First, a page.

Iain Dale presents the evening show on LBC Radio and is a commentator for CNN.

The Government’s daily press briefings have come under a lot of criticism this week – sometimes justifiably, sometimes not.

The communications strategy seems to be following that of the general election: repeat the same phrases until the whole country has learned them off by heart. Stay at home. Protect the NHS. Save lives. Repeat. Whatever the question from the journalist is, just repeat that phrase as often as possible.

It does my head in; it probably does yours in too, but it has been effective in persuading the general public to do what they’ve been asked to.

At least the Westminster press conferences have some degree of interaction between the journalists and the three government spokespeople. In Scotland, Nicola Sturgeon allows a single question. Then the journalist’s microphone is muted and no follow up question is allowed.

Sturgeon’s great asset is her ability to think on her feet, so it’s a mystery as to why she won’t allow any follow ups. Yet the media let her off the hook for it, in a way they certainly didn’t when, during the initial few days of the daily press conferences, journalists weren’t allowed a follow up in London either.

That soon changed, and quite right too. The Scottish media is incredibly supine to the SNP administration, and its failure to protest about it tells us all we need to know.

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The Office for Budget Responsibility published a post-Coronavirus economic scenario which scared the bejesus out of most people.

It was only a scenario, they said, not a prediction. Why publish it ,then? Nonetheless, it did go some way to illustrate that, whatever else people can disagree on, we can all agree that we won’t be returning to a normal economic situation any time soon.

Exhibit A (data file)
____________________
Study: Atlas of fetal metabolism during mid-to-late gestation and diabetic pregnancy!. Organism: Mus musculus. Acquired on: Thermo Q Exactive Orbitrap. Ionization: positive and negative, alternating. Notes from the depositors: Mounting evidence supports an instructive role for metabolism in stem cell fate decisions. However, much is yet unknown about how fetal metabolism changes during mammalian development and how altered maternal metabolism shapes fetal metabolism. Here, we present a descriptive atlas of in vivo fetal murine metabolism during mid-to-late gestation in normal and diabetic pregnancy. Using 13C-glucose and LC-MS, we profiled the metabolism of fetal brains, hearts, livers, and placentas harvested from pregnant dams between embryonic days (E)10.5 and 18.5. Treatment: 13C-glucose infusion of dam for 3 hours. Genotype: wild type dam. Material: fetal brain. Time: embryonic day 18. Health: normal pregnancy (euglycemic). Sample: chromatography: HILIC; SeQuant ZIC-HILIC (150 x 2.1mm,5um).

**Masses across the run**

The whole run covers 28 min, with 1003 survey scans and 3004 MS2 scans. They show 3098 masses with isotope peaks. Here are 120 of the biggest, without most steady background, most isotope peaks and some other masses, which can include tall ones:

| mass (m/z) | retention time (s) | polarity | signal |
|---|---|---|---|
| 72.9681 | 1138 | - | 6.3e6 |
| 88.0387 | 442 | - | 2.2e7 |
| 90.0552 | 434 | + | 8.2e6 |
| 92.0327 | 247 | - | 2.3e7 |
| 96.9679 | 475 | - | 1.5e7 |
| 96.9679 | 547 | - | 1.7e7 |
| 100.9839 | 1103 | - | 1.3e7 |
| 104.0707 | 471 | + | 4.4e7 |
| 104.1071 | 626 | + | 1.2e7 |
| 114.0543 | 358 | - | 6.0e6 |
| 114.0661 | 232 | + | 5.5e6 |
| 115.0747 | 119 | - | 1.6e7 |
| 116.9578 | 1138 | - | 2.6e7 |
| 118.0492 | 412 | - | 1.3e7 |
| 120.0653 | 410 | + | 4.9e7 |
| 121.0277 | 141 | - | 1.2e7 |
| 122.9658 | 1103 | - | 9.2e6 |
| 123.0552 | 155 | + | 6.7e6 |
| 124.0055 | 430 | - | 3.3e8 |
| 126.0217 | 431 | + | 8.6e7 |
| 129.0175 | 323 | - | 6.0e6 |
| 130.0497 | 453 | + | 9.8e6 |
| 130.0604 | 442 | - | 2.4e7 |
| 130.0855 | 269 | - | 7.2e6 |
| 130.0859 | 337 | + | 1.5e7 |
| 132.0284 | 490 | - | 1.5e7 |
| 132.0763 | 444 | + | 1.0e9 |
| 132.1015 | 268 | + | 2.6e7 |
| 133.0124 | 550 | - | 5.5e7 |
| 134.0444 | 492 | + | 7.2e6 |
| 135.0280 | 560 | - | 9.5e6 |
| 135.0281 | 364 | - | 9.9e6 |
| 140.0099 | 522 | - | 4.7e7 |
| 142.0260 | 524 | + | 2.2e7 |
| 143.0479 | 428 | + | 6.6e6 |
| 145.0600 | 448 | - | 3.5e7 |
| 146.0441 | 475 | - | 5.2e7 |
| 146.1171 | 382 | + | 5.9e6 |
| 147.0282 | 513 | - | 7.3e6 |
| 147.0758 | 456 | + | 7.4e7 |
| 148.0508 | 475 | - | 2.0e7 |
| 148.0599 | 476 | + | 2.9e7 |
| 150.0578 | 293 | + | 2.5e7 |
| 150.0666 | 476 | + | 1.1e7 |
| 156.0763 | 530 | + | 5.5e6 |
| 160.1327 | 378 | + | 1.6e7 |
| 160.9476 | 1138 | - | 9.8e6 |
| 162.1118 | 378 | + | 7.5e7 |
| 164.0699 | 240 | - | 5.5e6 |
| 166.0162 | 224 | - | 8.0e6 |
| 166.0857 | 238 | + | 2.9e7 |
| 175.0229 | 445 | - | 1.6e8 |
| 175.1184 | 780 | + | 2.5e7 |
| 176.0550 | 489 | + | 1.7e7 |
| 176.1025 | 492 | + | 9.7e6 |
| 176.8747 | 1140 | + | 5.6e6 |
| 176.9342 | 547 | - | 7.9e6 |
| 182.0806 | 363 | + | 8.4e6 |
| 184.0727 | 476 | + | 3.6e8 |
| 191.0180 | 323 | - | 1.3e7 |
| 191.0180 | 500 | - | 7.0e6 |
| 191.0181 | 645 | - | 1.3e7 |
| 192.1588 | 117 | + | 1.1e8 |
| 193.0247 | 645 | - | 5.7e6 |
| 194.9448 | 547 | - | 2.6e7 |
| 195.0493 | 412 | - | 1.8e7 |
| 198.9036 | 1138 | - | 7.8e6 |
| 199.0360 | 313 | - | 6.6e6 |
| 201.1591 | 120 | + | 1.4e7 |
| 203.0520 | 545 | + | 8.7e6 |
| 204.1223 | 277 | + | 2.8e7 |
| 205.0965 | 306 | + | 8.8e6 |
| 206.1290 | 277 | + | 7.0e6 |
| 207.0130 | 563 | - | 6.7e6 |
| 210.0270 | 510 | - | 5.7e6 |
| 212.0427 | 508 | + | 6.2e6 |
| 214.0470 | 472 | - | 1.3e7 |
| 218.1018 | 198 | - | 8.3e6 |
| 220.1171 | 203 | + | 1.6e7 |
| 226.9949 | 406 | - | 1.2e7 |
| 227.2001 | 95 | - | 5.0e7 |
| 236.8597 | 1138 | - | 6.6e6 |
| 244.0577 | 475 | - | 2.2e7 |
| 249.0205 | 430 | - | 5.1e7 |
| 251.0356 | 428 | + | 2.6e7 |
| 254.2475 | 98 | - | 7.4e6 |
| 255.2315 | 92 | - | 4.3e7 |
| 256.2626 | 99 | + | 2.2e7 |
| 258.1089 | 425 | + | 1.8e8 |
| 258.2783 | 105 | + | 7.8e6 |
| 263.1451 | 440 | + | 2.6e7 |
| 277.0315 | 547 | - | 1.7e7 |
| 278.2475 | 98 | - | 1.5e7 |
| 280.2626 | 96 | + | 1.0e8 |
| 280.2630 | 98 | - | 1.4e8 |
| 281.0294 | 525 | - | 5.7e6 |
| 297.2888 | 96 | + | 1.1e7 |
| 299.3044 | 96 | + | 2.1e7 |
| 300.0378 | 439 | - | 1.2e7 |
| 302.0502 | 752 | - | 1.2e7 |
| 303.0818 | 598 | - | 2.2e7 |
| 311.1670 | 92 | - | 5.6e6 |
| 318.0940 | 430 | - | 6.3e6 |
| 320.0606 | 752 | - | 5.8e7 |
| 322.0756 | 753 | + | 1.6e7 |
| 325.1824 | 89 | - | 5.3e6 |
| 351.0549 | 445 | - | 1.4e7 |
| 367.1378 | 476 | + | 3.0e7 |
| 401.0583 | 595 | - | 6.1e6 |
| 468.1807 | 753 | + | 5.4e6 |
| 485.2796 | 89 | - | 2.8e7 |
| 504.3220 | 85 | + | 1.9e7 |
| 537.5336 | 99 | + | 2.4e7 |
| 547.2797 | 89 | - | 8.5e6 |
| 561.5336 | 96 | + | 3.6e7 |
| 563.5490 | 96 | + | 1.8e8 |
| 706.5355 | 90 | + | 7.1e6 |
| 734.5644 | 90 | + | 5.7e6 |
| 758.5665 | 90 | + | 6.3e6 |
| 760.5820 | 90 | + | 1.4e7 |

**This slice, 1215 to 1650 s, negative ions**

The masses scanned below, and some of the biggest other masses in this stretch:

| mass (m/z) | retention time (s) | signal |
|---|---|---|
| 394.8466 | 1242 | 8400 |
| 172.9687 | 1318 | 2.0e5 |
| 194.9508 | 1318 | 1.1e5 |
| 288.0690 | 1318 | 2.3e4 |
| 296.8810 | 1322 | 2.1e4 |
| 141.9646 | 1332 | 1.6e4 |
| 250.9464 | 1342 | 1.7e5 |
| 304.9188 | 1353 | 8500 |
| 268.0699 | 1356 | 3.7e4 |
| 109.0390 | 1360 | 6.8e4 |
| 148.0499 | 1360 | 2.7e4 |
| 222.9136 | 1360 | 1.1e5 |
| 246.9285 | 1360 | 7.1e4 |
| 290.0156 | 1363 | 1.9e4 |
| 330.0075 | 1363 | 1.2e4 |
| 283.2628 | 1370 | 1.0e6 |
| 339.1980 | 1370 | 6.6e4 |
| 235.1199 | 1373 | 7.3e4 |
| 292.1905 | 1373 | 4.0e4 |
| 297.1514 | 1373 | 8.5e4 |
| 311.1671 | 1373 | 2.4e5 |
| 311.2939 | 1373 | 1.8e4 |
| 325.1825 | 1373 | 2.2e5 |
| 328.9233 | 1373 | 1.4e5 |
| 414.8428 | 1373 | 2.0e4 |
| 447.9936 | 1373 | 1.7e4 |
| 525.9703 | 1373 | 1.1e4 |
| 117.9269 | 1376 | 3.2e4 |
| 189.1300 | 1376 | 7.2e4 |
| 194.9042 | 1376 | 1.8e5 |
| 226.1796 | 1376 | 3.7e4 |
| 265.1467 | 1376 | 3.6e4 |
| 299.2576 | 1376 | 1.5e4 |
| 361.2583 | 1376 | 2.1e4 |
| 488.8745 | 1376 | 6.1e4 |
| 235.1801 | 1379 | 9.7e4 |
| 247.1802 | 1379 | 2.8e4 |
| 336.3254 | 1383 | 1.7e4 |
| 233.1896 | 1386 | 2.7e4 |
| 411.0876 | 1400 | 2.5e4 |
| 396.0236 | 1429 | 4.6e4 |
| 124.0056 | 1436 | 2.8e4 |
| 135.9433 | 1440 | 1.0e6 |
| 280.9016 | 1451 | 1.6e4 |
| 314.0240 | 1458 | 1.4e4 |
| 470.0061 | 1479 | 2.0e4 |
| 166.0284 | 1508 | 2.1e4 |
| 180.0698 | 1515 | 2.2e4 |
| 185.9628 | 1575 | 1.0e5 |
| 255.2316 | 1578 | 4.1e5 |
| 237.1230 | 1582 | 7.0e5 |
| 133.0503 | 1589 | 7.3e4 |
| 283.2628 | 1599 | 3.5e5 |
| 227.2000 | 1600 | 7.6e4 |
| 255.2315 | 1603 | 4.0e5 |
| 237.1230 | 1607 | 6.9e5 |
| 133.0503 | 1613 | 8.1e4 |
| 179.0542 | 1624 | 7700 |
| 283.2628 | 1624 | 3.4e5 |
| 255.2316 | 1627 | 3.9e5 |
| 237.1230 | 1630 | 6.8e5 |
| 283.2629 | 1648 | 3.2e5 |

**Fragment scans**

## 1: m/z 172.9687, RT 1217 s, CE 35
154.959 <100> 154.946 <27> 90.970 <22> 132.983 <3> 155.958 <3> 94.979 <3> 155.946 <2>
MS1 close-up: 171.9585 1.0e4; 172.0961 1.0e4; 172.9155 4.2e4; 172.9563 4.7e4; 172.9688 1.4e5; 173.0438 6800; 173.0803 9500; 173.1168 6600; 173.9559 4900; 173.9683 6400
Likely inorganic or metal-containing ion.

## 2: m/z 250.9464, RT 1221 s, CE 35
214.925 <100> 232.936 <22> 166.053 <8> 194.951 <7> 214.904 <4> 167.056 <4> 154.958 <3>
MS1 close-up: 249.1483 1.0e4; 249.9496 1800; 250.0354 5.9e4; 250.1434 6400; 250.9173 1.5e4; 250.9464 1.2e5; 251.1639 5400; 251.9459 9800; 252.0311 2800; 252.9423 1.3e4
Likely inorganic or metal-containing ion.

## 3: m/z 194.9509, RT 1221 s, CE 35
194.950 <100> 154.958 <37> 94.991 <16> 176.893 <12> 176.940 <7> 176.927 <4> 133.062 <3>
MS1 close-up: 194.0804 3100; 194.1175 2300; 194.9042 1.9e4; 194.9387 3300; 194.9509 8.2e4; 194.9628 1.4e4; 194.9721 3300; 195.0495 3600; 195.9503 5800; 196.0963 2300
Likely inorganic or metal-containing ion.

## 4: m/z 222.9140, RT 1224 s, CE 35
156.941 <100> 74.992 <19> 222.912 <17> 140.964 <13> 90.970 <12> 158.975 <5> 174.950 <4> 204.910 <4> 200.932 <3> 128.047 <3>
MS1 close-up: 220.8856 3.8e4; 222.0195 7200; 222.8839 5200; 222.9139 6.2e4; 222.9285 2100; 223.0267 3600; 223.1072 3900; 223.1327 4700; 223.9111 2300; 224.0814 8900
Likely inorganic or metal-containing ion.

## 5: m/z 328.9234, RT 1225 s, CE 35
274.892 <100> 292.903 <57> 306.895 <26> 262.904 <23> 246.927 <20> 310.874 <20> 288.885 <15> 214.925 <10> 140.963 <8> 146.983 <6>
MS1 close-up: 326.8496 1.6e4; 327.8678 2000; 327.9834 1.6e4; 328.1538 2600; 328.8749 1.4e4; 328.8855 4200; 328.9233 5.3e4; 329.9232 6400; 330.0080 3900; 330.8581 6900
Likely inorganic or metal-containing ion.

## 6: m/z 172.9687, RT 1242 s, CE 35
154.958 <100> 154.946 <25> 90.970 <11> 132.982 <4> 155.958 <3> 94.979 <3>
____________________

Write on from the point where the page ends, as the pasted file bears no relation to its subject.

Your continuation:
And by ‘soon’, I mean for the decade or even two. The public finances will be shot to pieces, but how are they put back on an even keel? The public is in no mood for a return to the austerity policies of the last ten years, so what is the alternative?

People will argue that extra borrowing doesn’t matter given interest rates are at as near nought per cent as you can get. Maybe, but the natural laws of economics don’t change. Rising levels of borrowing and debt lead to economic uncertainty.

The challenge for the Chancellor is not only how to reduce borrowing, but also how to meet the increasing demands from public services. The tax burden has been on the rise for some time. The rate of that increase is bound to rise.

Expect a lot of hidden tax rises which will hit middle earners hardest. Putting taxes up for the low paid is politically unacceptable, but I would expect to see a revamping of income tax bands, as well as a big increase in property taxes.

In theory, older people should now be taxed more but, for a government which won its electoral mandate on the backs of the votes of older generations, this may be one step too far.

The main priority will surely be to rebuild an enterprise economy and encourage entrepreneurs to start new businesses. The recovery will be built from the bottom up. Big business will look after its own interests, as it always does, but it is the SMEs which will be the job creators.

Everything possible must be done to encourage them. Get rid of the IR35 reforms. Abandon the plans to abolish the entrepreneurs relief. Get rid of any barrier to people starting up businesses. Do that, and economic activity will follow as sure as night follows day.

We need a revolution in economic thinking. It will not be business as usual. It can’t be. But have we got the politicians and economic thinkers who are up to the task? I bloody well hope so.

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I’m tempted to start a weekly award in this column for The Wanker of the Week.

The undoubted winner this week would be Channel 4 News’s Alex Thomson. He’s a journalist who I have always admired, but this week he’s lost the plot.

Firstly, he questioned whether Boris Johnson should be allowed to recuperate at Chequers because it’s his “second home”. He’s the f*cking Prime Minister, you absolute bellend. And he nearly died.

He then followed it up by suggesting in as many words in a question at the daily Government briefing that the government is deliberately following a strategy of killing as many old people as possible.

Quite how Matt Hancock didn’t throw something at the screen is remarkable. Given that a huge amount of Tory support came from the over 65s at the last election you’d have to be pretty dumb as a politician to want to kill off the main base of your own support.